The electrical worker supervisor trains and supervises inmate workers involved in electrical installation, construction, and maintenance work. The supervisor may be called upon to perform some electrical work due to security concerns or lack of skilled inmate workers. The supervisor must possess skill and knowledge in the operation and installation of complete wiring systems found in industrial complexes. The supervisor must have the ability to interpret and apply the National Electrical Code, local codes, building plans, blueprints, wiring diagrams, engineering drawings, and trade formulas. The work performed by the supervisor must be at or above the journey level to train unskilled inmate workers effectively.
The electrical equipment repairer supervisor is responsible for the technical and administrative supervision of an all-inmate workforce accomplishing trades and labor work in the manufacture of a finished product according to the requirements of a production schedule. The supervisor assigns, directs, and reviews the work of the inmates on the work crew. The supervisor must be able to plan, schedule, and coordinate work operations under the supervision of the Factory Manager and solve work-related problems in addition to determining the materials and equipment necessary to produce the final product. The supervisor supervises the inmates involved in the manufacture of various types of harnesses and cable assemblies ranging from simple single conductor cable to highly complex multi-conductor harnesses, missile cable assemblies, and sub-assemblies.
The air conditioning equipment mechanic supervisor is a member of the Facilities Department and serves as a supervisor who trains, motivates, and directs an inmate work crew in the maintenance, repair, modification, installation, and troubleshooting of refrigeration, heating, ventilation, and air conditioning equipment. Specific duties include installing, dismantling, recognizing the cause of faulty equipment, and making necessary repairs on refrigeration and heating and air conditioning units and systems. The supervisor performs routine preventive maintenance on switches, chillers, ice machines, freezers, exhaust fans, and climate controls. The supervisor is responsible for maintaining security and control of the work area by maintaining key and inmate accountability. Other security measures may include shakedowns of inmates, visual searches, participation in fog or escape patrols, and the use of self-defense techniques or firearms.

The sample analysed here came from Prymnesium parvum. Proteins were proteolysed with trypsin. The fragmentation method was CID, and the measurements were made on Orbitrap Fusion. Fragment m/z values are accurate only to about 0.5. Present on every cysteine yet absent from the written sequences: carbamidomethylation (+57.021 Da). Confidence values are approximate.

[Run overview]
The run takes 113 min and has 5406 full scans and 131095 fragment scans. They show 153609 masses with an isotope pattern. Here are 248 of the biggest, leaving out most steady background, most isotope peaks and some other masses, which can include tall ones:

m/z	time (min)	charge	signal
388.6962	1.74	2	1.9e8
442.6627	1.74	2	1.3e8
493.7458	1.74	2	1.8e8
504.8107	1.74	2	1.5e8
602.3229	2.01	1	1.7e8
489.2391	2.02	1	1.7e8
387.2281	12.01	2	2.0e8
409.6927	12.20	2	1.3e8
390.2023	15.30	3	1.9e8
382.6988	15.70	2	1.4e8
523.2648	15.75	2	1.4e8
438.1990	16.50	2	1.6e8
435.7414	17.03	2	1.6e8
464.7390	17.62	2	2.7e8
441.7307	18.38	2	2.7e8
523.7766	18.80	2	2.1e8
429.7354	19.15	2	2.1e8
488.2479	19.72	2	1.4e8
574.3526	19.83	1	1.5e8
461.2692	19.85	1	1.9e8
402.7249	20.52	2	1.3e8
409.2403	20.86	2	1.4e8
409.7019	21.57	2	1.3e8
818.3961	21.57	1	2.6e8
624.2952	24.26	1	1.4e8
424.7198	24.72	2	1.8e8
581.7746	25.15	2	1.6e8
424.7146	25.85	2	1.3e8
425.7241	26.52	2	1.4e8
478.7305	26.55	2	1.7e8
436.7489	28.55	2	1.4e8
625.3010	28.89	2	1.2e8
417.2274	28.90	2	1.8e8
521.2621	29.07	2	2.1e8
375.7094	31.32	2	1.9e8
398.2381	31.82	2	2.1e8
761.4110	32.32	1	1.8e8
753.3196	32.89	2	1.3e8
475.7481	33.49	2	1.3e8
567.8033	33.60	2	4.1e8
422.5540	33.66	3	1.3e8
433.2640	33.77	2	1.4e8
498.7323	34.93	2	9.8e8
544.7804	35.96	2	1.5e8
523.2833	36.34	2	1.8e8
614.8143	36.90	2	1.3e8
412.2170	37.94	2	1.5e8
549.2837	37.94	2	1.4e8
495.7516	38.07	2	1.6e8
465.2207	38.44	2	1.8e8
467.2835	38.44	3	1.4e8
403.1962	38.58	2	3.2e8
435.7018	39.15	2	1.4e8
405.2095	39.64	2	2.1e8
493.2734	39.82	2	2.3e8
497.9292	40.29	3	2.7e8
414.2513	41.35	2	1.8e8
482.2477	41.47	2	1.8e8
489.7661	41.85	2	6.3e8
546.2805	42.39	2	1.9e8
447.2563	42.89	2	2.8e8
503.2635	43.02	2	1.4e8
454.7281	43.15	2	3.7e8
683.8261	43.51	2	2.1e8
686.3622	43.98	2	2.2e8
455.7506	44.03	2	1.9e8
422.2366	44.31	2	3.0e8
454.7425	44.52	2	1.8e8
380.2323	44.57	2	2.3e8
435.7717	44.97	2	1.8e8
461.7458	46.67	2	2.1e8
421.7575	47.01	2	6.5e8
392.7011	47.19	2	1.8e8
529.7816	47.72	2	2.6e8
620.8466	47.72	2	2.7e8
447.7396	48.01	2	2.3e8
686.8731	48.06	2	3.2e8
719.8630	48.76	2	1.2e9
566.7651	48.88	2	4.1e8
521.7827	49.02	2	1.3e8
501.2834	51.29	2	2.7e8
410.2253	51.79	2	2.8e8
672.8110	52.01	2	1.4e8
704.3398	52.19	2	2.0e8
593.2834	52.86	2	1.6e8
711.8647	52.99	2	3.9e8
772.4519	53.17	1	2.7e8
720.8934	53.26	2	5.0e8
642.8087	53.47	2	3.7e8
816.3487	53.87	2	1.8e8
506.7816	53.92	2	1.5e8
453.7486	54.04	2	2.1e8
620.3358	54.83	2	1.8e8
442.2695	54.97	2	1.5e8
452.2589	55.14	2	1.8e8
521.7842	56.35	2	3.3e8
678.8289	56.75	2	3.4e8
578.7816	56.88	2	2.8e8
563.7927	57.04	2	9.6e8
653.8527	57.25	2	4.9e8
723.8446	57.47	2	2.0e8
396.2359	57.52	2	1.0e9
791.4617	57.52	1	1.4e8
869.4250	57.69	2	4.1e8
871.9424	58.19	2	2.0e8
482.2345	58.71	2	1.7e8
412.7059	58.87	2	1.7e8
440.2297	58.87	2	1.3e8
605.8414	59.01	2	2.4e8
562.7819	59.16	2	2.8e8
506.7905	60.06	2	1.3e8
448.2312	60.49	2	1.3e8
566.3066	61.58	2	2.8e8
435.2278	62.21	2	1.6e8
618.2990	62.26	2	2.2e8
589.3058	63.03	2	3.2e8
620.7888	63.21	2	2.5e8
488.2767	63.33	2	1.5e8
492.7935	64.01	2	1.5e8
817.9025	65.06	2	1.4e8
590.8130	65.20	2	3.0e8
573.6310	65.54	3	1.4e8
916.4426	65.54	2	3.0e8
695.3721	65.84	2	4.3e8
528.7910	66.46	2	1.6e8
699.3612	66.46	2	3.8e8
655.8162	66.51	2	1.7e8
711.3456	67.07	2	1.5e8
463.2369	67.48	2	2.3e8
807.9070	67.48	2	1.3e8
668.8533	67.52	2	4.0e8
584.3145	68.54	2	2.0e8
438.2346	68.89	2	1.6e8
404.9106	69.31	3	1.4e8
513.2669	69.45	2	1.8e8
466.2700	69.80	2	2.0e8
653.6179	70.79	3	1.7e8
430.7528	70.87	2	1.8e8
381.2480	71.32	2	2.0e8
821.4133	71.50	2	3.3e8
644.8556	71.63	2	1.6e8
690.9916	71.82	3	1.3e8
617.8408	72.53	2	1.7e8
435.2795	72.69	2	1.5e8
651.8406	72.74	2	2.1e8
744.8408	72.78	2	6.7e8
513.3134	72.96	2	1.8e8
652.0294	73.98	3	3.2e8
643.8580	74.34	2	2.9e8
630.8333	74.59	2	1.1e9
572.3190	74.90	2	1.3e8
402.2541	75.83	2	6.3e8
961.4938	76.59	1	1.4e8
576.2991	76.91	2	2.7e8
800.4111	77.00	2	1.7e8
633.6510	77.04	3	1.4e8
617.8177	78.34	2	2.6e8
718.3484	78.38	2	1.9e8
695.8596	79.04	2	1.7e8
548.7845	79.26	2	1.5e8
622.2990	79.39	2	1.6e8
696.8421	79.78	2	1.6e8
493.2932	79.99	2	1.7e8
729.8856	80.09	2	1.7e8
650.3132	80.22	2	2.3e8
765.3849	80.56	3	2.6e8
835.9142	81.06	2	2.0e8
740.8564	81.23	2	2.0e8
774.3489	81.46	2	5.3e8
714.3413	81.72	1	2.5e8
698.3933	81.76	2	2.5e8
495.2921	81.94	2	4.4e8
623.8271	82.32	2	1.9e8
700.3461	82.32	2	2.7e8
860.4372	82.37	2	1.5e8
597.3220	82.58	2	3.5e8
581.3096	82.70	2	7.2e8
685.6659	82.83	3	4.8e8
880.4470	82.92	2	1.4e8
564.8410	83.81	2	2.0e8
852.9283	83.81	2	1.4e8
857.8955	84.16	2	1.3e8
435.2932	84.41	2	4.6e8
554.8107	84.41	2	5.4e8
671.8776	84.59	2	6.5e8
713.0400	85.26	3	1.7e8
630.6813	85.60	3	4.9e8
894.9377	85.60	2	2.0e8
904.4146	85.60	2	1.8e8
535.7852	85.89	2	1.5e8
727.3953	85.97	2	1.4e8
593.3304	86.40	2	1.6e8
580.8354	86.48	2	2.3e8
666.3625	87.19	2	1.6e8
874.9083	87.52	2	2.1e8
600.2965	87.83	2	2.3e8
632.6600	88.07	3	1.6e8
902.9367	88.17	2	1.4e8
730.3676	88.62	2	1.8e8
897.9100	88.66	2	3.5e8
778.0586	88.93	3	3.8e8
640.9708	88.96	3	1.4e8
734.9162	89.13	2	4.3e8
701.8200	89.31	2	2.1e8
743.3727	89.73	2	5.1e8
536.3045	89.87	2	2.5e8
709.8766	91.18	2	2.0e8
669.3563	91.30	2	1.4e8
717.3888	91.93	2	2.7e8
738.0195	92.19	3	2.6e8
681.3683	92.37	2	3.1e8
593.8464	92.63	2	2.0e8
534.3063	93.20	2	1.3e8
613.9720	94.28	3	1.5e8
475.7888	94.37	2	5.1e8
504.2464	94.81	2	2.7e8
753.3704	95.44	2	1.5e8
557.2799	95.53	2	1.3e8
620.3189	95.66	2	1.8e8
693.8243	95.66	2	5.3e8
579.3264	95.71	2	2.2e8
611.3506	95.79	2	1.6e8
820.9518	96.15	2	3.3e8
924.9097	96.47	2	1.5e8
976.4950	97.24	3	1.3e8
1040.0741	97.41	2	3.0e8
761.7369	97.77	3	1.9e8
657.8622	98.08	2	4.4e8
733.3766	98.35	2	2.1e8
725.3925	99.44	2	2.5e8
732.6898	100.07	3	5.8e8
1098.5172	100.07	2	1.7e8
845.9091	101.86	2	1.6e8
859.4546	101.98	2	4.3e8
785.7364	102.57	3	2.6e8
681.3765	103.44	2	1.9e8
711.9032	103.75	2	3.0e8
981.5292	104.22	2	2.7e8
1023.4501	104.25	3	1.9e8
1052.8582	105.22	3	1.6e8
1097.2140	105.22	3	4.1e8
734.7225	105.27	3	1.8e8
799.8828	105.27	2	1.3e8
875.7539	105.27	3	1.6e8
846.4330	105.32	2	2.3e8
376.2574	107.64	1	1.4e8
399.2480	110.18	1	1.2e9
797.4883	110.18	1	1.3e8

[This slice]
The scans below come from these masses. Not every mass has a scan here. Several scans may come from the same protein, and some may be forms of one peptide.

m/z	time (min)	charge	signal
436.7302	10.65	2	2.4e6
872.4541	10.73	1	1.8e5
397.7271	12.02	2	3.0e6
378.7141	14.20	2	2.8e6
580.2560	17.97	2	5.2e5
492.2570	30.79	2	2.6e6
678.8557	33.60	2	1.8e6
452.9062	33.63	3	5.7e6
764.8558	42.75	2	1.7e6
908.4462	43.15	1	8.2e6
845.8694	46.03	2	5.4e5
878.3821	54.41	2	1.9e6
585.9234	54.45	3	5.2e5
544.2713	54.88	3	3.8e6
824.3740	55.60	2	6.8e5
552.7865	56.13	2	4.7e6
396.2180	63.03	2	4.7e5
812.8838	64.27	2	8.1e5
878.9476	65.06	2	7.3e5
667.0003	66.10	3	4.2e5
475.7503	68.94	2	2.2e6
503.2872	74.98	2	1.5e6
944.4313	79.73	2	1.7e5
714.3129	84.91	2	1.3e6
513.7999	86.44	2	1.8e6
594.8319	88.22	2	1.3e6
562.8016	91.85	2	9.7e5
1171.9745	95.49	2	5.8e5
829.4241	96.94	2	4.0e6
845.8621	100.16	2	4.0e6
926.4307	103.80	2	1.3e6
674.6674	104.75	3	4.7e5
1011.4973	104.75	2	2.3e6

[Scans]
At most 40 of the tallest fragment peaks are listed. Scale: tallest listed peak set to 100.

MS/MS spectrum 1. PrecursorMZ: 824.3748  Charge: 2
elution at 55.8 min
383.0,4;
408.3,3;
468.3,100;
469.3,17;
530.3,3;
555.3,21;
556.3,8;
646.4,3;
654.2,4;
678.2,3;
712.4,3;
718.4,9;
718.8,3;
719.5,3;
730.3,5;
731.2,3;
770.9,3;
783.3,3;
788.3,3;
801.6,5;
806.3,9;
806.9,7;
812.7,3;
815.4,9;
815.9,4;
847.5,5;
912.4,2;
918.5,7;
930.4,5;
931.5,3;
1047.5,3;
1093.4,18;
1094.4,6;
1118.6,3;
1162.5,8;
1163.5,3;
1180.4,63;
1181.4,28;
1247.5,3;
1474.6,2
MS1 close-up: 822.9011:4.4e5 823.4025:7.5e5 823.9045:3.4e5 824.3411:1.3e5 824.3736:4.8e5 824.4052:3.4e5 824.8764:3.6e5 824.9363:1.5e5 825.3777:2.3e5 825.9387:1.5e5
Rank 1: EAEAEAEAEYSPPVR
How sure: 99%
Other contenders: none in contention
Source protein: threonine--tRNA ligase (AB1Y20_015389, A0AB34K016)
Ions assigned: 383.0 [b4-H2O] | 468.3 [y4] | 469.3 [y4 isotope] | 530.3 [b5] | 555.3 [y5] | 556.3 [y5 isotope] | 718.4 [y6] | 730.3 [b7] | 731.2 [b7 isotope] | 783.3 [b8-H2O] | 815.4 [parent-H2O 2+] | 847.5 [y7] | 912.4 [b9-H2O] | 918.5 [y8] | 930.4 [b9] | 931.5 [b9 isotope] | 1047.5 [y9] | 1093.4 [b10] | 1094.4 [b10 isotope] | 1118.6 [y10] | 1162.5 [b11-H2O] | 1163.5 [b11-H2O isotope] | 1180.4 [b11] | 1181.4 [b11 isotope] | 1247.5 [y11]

BOP assigns grades to the positions of WS employees under OPMs FWS Job Grading Standard for Supervisors. WS employees receive full credit for planning, assigning, instructing, motivating, and counseling employees; reviewing completed work and work in progress; maintaining discipline and enforcing rules and regulations; and administering management programs such as safety and cost reduction. OPMs standard also recognizes that one of the most complex situations in terms of its application is the supervision of inmates performing craft, trade, and laboring work at correctional facilities.
At correctional facilities, special staffing requirements may impose a substantially greater responsibility on the supervisor for training, counseling, and maintaining security than that which is normally encountered in orienting, training, and supervising civil service employees in accomplishing work. Work at correctional institutions also involves situations with exceptionally difficult attitudinal, control, and security problems. Under the FWS Job Grading Standard for Supervisors, an agency may make an upward grade adjustment in determining the grade of a supervisor responsible for work operations involving such exceptional conditions that affect the majority of the subordinate workforce when all of the following are present: